Britain's Foreign Secretary William Hague on Thursday opened a new embassy in Mogadishu after a 22-year absence, becoming the first EU nation to return to conflict-torn Somalia.
Hague raised the Union Jack flag over the new mission at Mogadishu's airport in a surprise visit with Somali President Hassan Sheikh Mohamud.
"It is testimony to the progress Somalia has made," Hague told reporters after opening the heavily fortified seaside embassy, a small collection of simple buildings surrounded by blast walls of canvas and wire blocks stuffed with sand.
The few countries that have an ambassador based in Somalia's anarchic capital Mogadishu include Ethiopia, Iran, Turkey and Yemen.
Several Western nations have ambassadors accredited to Somalia, but they are based in Nairobi, the capital of neighbouring Kenya, due to security concerns.
"I hope it sets an example to other nations," Hague added.
Hassan Sheikh Mohamud said the embassy opening was a "bold step".
"We are hoping and expecting that soon different flags will be flying in different parts of Mogadishu," he told reporters.
"It shows the world how we are now ... that Somalia is open for reconstruction and development."
The new embassy is nestled in sand dunes a short distance from the crashing blue waves of the Indian Ocean.
But it is also contained within the vast walled compound -- which also includes Mogadishu airport -- that hosts the headquarters of the 17,000 strong African Union force.
Hague spoke in front of the British flag that flew over the former embassy -- shut down in 1991 amidst the bloody chaos following the fall of dictator Mohamed Siad Barre.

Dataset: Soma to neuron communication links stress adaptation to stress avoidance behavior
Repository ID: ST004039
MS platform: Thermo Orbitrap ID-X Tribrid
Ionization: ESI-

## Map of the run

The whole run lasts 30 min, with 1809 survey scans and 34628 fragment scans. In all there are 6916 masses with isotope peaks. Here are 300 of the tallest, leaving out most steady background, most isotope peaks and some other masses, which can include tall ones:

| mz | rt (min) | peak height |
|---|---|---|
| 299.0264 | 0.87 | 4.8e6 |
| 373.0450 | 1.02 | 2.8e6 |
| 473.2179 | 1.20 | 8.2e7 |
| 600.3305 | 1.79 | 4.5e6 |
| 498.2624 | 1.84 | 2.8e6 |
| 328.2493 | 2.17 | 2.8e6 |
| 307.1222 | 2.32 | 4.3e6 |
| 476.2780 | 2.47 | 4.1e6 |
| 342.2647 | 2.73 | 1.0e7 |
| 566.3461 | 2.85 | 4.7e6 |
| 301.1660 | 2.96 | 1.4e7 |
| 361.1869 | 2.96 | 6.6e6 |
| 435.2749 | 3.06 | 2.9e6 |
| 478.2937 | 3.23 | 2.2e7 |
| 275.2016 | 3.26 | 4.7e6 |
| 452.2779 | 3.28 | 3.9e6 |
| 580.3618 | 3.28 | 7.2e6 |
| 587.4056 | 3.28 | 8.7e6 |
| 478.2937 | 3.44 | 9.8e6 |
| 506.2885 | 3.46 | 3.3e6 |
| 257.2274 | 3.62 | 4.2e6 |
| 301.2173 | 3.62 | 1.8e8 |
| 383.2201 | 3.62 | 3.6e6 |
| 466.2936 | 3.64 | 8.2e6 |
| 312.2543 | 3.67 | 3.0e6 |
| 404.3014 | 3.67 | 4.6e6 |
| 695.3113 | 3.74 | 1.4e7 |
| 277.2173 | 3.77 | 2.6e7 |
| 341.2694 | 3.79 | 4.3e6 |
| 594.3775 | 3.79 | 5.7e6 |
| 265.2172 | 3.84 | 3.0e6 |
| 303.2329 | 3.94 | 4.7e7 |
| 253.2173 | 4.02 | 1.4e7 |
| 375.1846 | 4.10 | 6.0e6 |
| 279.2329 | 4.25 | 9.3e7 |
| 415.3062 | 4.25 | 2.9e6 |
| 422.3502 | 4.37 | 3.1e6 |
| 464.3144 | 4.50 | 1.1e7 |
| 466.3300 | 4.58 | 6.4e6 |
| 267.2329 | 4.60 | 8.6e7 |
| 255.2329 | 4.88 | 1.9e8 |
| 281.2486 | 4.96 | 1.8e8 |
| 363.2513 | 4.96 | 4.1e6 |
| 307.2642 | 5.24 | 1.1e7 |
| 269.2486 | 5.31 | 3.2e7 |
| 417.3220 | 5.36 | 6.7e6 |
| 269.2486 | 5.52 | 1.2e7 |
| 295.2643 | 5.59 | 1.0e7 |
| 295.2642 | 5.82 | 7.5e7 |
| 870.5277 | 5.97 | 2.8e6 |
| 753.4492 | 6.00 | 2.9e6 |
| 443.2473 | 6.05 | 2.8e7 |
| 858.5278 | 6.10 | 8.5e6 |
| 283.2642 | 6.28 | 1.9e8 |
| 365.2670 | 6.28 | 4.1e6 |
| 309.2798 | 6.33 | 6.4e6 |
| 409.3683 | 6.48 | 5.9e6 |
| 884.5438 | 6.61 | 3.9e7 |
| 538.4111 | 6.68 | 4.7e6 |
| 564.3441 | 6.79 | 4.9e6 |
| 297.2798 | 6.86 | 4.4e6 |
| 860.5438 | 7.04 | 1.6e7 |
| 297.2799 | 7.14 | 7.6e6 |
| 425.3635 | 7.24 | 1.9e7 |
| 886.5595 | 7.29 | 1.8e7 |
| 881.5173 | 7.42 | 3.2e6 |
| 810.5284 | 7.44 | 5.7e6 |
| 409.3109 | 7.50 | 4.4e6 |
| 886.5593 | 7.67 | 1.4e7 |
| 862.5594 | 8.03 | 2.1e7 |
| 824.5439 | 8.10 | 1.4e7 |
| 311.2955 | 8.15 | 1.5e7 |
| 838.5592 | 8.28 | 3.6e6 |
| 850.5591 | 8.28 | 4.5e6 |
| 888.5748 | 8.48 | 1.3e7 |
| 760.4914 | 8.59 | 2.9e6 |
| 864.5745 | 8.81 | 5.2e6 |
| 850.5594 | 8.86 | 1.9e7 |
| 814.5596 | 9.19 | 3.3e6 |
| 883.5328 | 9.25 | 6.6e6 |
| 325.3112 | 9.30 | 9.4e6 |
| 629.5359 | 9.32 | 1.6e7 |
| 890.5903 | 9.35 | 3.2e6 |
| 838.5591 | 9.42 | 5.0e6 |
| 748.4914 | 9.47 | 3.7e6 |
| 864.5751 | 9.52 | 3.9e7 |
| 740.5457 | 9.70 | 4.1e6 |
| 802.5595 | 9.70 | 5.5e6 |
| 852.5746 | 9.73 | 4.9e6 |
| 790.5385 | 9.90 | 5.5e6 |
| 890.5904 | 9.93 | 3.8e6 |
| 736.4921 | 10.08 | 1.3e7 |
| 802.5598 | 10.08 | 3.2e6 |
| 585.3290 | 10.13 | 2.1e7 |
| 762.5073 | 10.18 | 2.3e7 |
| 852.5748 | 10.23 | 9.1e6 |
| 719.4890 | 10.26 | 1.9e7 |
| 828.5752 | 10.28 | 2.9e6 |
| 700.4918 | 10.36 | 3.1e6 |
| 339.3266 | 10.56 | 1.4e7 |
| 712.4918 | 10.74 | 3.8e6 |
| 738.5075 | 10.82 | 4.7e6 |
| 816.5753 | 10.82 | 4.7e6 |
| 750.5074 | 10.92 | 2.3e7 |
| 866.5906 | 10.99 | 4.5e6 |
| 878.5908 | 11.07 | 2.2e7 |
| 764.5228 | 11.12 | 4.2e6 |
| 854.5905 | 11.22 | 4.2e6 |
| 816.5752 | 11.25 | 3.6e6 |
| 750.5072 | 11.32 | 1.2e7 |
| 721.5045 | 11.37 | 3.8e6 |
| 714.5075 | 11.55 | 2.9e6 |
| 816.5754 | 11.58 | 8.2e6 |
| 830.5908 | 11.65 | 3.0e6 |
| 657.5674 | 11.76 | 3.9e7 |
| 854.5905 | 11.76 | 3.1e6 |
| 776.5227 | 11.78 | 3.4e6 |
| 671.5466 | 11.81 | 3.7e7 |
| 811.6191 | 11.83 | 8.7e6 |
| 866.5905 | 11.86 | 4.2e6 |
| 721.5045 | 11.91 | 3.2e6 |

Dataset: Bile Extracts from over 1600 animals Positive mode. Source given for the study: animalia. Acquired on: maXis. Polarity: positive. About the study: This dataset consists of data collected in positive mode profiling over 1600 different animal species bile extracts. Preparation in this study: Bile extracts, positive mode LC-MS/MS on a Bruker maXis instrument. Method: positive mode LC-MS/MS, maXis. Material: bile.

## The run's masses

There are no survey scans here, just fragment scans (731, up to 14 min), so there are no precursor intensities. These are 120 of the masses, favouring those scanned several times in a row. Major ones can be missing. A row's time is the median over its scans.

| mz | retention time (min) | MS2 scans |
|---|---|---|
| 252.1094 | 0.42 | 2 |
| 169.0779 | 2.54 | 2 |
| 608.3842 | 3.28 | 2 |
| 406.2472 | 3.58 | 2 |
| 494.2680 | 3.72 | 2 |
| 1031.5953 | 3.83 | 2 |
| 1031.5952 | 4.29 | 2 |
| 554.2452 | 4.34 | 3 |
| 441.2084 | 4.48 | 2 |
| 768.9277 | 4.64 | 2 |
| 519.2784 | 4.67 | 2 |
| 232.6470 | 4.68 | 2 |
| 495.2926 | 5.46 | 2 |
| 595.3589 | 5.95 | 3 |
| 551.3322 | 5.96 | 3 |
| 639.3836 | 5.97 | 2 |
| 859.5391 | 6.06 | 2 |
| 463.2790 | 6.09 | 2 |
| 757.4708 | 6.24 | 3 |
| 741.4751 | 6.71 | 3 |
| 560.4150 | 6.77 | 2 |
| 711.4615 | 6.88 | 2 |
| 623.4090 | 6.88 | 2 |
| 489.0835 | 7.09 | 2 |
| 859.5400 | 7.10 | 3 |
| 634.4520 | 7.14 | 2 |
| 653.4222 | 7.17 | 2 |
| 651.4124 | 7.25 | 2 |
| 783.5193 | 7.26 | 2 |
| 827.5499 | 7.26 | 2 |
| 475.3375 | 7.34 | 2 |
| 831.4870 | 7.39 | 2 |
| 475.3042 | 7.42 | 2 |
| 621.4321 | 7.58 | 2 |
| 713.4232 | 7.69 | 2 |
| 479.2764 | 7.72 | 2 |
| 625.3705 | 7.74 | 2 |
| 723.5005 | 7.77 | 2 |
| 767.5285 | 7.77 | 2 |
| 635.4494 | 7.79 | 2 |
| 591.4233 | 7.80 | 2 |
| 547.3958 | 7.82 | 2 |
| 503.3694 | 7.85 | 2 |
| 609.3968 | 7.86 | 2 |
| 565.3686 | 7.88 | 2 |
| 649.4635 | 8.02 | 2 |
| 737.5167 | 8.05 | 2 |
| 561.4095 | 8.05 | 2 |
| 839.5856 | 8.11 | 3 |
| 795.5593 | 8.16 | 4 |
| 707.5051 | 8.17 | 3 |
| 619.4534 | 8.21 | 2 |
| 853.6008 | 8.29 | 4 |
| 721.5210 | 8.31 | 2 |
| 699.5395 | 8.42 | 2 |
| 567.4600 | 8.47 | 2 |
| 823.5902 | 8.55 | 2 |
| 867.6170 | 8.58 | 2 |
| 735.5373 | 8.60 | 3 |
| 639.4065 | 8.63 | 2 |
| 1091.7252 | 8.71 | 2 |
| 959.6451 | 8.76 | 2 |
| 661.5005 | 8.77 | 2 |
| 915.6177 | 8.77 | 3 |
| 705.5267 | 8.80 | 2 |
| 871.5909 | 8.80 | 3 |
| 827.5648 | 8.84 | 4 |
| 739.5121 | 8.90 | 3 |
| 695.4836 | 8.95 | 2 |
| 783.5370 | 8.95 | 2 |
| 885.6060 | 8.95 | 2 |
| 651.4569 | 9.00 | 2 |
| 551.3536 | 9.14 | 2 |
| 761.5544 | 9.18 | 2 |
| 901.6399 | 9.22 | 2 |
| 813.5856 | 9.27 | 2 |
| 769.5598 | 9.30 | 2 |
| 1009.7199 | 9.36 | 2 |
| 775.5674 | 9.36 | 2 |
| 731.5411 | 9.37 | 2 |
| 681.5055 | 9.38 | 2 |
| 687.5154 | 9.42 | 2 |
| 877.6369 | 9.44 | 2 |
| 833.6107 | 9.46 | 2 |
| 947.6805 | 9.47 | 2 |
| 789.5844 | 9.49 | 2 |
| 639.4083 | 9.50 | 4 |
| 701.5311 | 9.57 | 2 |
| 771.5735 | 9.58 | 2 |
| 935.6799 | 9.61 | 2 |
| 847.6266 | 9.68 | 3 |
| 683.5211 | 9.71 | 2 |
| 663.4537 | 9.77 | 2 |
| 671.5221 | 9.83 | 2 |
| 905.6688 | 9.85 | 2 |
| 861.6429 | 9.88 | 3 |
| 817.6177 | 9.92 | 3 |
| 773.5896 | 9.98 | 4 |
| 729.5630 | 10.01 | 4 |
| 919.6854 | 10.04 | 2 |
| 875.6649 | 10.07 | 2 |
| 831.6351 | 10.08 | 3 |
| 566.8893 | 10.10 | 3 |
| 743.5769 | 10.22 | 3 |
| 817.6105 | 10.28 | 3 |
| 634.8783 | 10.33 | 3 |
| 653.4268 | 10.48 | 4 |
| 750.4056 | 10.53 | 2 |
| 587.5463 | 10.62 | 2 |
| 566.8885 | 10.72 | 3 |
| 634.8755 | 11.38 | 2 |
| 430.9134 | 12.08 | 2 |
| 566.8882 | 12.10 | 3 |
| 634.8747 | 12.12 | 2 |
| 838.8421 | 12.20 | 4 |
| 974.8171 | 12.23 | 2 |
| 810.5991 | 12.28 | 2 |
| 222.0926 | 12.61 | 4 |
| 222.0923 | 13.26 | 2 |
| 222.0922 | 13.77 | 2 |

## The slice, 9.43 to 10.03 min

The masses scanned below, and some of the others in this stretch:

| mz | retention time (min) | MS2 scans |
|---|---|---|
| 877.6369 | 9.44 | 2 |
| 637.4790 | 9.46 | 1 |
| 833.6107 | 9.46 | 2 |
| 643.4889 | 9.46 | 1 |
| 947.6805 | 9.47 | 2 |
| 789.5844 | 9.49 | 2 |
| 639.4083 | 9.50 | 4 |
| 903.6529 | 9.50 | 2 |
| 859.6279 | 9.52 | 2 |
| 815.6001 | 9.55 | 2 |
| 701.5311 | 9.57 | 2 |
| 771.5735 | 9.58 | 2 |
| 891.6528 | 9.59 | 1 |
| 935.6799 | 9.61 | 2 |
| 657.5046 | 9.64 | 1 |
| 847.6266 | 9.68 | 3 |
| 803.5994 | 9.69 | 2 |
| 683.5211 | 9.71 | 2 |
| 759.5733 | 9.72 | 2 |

The former embassy building was left badly damaged by years of fighting in the city between rival warlords, militia forces and Islamist insurgents, and the city is still deemed too dangerous for diplomats to travel around, except in armoured convoys.
The opening comes ahead of a major international conference on Somalia that is due to take place in London on May 7.
Britain closed its Mogadishu embassy and pulled out its ambassador and diplomatic staff in January 1991 as Somalia plunged into two decades of civil war.
Hague opened the "core office" of the new embassy from which British ambassador Matt Baugh and his staff will work while the rest of the embassy compound is completed, the Foreign Office said.
The embassy is due to be completed by the end of July. The site has been leased by the British government from Somalia.
Hague also discussed the London conference with the Somali president, who was elected by lawmakers just eight months ago, the Foreign Office said.
Somalia has been battered by conflict since 1991 but a new United Nations-backed government took power in September, ending more than a decade of transitional rule.
Many have said the new government offers the most serious hope for stability since 1991.
-- London conference --
The London conference, jointly hosted by British Prime Minister David Cameron and by the Somali president, will discuss how the international community can support its progress.
"I met President Hassan earlier today to discuss the conference, and also attended a discussion with representatives of civil society on preventing sexual violence," Hague said.
The Al-Qaeda-linked Shebab militant group have carried out a series of attacks in recent months, having been driven out of the capital in August 2011 by a regional military offensive.
In one of the bloodiest attacks, a suicide commando squad blasted its way into Mogadishu's main court complex on April 14, leaving 29 civilians dead.
Large parts of the country remain carved up between rival militias who pay little heed to the weak central government, while pirates operating from the Somali coast are still a problem for international shipping.
Britain, which once colonised the northern part of Somalia -- now the self-declared independent Somaliland -- also helped govern Somalia after its capture from colonial Italian forces in World War II.
Somalia won its independence in 1960.